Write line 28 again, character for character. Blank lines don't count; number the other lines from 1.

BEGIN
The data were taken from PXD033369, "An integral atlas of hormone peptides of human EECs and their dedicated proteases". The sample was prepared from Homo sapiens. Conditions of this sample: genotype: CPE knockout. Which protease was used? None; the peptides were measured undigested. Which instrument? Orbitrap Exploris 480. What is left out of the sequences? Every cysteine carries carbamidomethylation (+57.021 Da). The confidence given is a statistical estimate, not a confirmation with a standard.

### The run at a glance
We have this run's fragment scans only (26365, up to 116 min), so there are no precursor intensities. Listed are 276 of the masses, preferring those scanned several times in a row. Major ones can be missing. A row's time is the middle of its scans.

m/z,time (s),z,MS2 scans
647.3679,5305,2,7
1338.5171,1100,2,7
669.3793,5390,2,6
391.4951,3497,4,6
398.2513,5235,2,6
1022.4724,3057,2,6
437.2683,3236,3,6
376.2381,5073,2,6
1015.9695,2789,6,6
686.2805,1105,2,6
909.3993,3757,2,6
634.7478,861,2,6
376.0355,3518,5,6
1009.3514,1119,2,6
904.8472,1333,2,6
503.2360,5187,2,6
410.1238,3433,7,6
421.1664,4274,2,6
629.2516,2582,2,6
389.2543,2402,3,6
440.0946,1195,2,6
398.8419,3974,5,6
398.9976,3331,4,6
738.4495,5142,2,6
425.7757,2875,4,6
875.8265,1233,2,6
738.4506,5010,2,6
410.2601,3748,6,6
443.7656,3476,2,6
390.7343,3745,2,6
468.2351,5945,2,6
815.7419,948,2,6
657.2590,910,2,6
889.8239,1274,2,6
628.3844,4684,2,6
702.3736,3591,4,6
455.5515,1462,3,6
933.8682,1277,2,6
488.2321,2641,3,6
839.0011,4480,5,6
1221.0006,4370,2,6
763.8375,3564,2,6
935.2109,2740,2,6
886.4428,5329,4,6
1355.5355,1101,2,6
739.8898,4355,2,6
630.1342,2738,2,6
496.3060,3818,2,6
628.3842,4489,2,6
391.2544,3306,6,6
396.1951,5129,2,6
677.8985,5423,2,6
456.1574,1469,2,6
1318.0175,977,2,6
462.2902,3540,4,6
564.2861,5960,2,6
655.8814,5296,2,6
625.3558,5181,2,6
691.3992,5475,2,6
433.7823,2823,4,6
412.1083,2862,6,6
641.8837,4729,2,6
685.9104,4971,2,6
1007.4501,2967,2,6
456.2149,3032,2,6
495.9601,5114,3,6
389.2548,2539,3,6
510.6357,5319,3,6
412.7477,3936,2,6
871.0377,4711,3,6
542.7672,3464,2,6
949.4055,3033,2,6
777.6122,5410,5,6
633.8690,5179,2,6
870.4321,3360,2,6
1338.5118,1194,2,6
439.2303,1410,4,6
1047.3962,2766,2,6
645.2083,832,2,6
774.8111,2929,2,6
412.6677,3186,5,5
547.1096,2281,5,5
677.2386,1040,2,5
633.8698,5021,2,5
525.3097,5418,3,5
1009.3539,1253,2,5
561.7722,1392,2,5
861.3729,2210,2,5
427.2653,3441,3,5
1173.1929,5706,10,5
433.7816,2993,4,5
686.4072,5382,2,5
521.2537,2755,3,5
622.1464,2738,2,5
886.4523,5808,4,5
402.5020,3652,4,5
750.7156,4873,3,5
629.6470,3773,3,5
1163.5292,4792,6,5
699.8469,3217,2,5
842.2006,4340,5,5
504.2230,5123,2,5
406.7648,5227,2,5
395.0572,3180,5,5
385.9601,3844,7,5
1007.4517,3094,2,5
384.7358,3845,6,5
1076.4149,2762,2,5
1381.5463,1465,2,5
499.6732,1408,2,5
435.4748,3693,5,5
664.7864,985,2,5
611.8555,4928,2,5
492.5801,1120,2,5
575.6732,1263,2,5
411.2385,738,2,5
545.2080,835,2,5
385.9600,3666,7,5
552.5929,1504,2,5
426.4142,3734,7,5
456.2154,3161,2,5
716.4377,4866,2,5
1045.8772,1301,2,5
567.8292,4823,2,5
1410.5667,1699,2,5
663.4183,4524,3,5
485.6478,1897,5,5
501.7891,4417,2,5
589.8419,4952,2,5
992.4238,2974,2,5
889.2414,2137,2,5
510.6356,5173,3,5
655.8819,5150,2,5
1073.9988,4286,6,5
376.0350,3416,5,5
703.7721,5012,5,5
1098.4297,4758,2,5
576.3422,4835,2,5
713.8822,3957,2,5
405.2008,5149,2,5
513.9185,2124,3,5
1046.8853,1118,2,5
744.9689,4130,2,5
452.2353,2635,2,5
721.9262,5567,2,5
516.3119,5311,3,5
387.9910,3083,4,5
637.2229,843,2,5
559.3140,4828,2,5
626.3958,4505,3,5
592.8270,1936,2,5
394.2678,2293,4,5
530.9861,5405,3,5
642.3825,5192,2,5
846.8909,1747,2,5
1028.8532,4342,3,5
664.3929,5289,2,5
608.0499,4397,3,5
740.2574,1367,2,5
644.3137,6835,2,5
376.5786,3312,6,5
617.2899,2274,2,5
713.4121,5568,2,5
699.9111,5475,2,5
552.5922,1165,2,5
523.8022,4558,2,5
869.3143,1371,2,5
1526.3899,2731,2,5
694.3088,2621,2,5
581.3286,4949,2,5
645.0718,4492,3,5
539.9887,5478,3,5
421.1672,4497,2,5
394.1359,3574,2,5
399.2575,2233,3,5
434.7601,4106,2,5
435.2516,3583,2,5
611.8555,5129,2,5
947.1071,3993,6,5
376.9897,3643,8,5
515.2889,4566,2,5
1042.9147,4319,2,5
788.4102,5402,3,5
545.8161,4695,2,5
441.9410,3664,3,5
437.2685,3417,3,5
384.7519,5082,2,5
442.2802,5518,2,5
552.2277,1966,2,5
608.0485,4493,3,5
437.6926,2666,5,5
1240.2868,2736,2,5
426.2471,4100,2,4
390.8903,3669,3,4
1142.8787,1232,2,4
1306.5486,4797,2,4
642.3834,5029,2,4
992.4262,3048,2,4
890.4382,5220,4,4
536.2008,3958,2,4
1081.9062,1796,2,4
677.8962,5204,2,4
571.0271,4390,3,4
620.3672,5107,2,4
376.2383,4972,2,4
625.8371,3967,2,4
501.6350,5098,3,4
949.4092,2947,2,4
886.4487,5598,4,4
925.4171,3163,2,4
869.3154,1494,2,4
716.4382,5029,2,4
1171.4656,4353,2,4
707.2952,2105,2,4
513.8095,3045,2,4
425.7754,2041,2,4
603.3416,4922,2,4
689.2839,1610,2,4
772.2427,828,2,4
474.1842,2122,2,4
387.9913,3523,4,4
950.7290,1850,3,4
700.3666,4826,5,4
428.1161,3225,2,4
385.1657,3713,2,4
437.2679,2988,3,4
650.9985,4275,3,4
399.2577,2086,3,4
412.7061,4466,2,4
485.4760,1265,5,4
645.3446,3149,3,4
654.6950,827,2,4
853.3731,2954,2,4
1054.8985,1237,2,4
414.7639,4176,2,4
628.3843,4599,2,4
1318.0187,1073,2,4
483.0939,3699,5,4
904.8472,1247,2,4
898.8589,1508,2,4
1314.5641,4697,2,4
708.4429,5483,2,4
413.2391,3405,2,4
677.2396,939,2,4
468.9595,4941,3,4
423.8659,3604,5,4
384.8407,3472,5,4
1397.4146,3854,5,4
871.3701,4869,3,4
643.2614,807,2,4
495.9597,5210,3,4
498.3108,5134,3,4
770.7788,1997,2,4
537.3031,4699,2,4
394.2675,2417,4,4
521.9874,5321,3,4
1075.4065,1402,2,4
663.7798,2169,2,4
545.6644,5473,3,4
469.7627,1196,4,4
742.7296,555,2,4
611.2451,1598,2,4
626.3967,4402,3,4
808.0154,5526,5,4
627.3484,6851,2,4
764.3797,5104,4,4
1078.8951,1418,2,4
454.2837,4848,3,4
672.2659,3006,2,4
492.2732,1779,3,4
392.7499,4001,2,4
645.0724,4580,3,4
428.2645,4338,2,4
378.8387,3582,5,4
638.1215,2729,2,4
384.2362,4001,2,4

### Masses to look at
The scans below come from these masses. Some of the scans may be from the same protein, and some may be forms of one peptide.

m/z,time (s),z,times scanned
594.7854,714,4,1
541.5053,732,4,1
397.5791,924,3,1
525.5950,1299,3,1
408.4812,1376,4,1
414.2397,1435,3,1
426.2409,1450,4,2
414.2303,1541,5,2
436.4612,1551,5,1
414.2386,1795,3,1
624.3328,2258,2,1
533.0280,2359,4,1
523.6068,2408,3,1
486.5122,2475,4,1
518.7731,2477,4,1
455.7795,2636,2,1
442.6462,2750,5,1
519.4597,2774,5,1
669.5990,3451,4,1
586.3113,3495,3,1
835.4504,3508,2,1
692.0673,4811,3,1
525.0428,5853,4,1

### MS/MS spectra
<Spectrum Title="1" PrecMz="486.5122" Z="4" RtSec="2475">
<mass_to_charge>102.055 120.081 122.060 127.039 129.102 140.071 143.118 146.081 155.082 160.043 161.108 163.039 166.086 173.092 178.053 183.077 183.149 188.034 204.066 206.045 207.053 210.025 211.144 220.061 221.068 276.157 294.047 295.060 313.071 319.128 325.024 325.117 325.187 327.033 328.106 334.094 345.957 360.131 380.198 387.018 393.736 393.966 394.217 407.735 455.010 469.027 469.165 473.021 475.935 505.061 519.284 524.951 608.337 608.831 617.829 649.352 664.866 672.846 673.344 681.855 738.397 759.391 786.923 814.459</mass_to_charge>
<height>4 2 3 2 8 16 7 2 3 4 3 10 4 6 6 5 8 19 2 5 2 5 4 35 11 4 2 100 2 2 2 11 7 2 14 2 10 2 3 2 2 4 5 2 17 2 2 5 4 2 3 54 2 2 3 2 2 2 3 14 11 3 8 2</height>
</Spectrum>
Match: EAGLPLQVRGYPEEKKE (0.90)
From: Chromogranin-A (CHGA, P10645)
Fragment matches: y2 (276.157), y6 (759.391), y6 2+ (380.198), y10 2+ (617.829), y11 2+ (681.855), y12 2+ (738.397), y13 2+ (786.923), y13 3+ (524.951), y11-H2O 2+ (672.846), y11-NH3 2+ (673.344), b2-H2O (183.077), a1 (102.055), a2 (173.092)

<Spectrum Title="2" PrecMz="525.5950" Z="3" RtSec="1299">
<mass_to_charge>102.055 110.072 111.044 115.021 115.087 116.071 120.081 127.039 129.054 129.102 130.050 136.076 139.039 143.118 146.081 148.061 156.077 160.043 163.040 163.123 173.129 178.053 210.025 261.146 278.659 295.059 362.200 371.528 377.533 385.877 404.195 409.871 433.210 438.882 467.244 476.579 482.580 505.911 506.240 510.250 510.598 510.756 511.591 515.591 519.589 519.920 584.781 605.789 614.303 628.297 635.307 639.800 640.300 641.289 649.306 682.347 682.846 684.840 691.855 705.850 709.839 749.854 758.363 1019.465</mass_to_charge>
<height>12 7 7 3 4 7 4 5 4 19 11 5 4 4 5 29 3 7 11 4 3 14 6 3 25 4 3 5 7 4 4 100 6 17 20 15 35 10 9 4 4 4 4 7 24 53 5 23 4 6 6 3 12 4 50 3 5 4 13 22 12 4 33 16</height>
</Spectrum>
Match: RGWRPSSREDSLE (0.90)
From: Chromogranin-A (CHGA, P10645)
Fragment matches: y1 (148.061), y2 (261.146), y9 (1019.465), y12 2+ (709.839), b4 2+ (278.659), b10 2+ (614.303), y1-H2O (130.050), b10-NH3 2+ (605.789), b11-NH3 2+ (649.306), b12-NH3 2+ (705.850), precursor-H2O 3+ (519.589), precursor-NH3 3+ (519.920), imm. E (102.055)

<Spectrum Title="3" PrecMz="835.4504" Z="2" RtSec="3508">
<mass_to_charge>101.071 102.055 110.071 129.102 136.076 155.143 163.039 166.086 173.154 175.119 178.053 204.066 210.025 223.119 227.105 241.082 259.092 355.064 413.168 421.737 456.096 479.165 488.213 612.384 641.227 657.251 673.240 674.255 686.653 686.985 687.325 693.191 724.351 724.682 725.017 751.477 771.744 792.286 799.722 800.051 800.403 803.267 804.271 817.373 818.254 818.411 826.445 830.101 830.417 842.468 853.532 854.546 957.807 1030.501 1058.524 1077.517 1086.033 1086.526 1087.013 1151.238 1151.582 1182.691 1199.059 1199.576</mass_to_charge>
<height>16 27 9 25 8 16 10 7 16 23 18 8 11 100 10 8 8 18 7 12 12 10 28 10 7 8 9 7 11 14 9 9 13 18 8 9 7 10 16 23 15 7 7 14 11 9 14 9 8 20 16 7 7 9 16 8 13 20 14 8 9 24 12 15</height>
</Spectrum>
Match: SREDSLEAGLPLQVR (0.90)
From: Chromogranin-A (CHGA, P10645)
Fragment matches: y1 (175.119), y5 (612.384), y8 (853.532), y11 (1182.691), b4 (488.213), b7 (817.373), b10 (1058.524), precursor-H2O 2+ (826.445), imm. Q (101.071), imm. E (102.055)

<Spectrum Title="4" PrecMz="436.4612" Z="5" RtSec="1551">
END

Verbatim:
738.4495,5142,2,6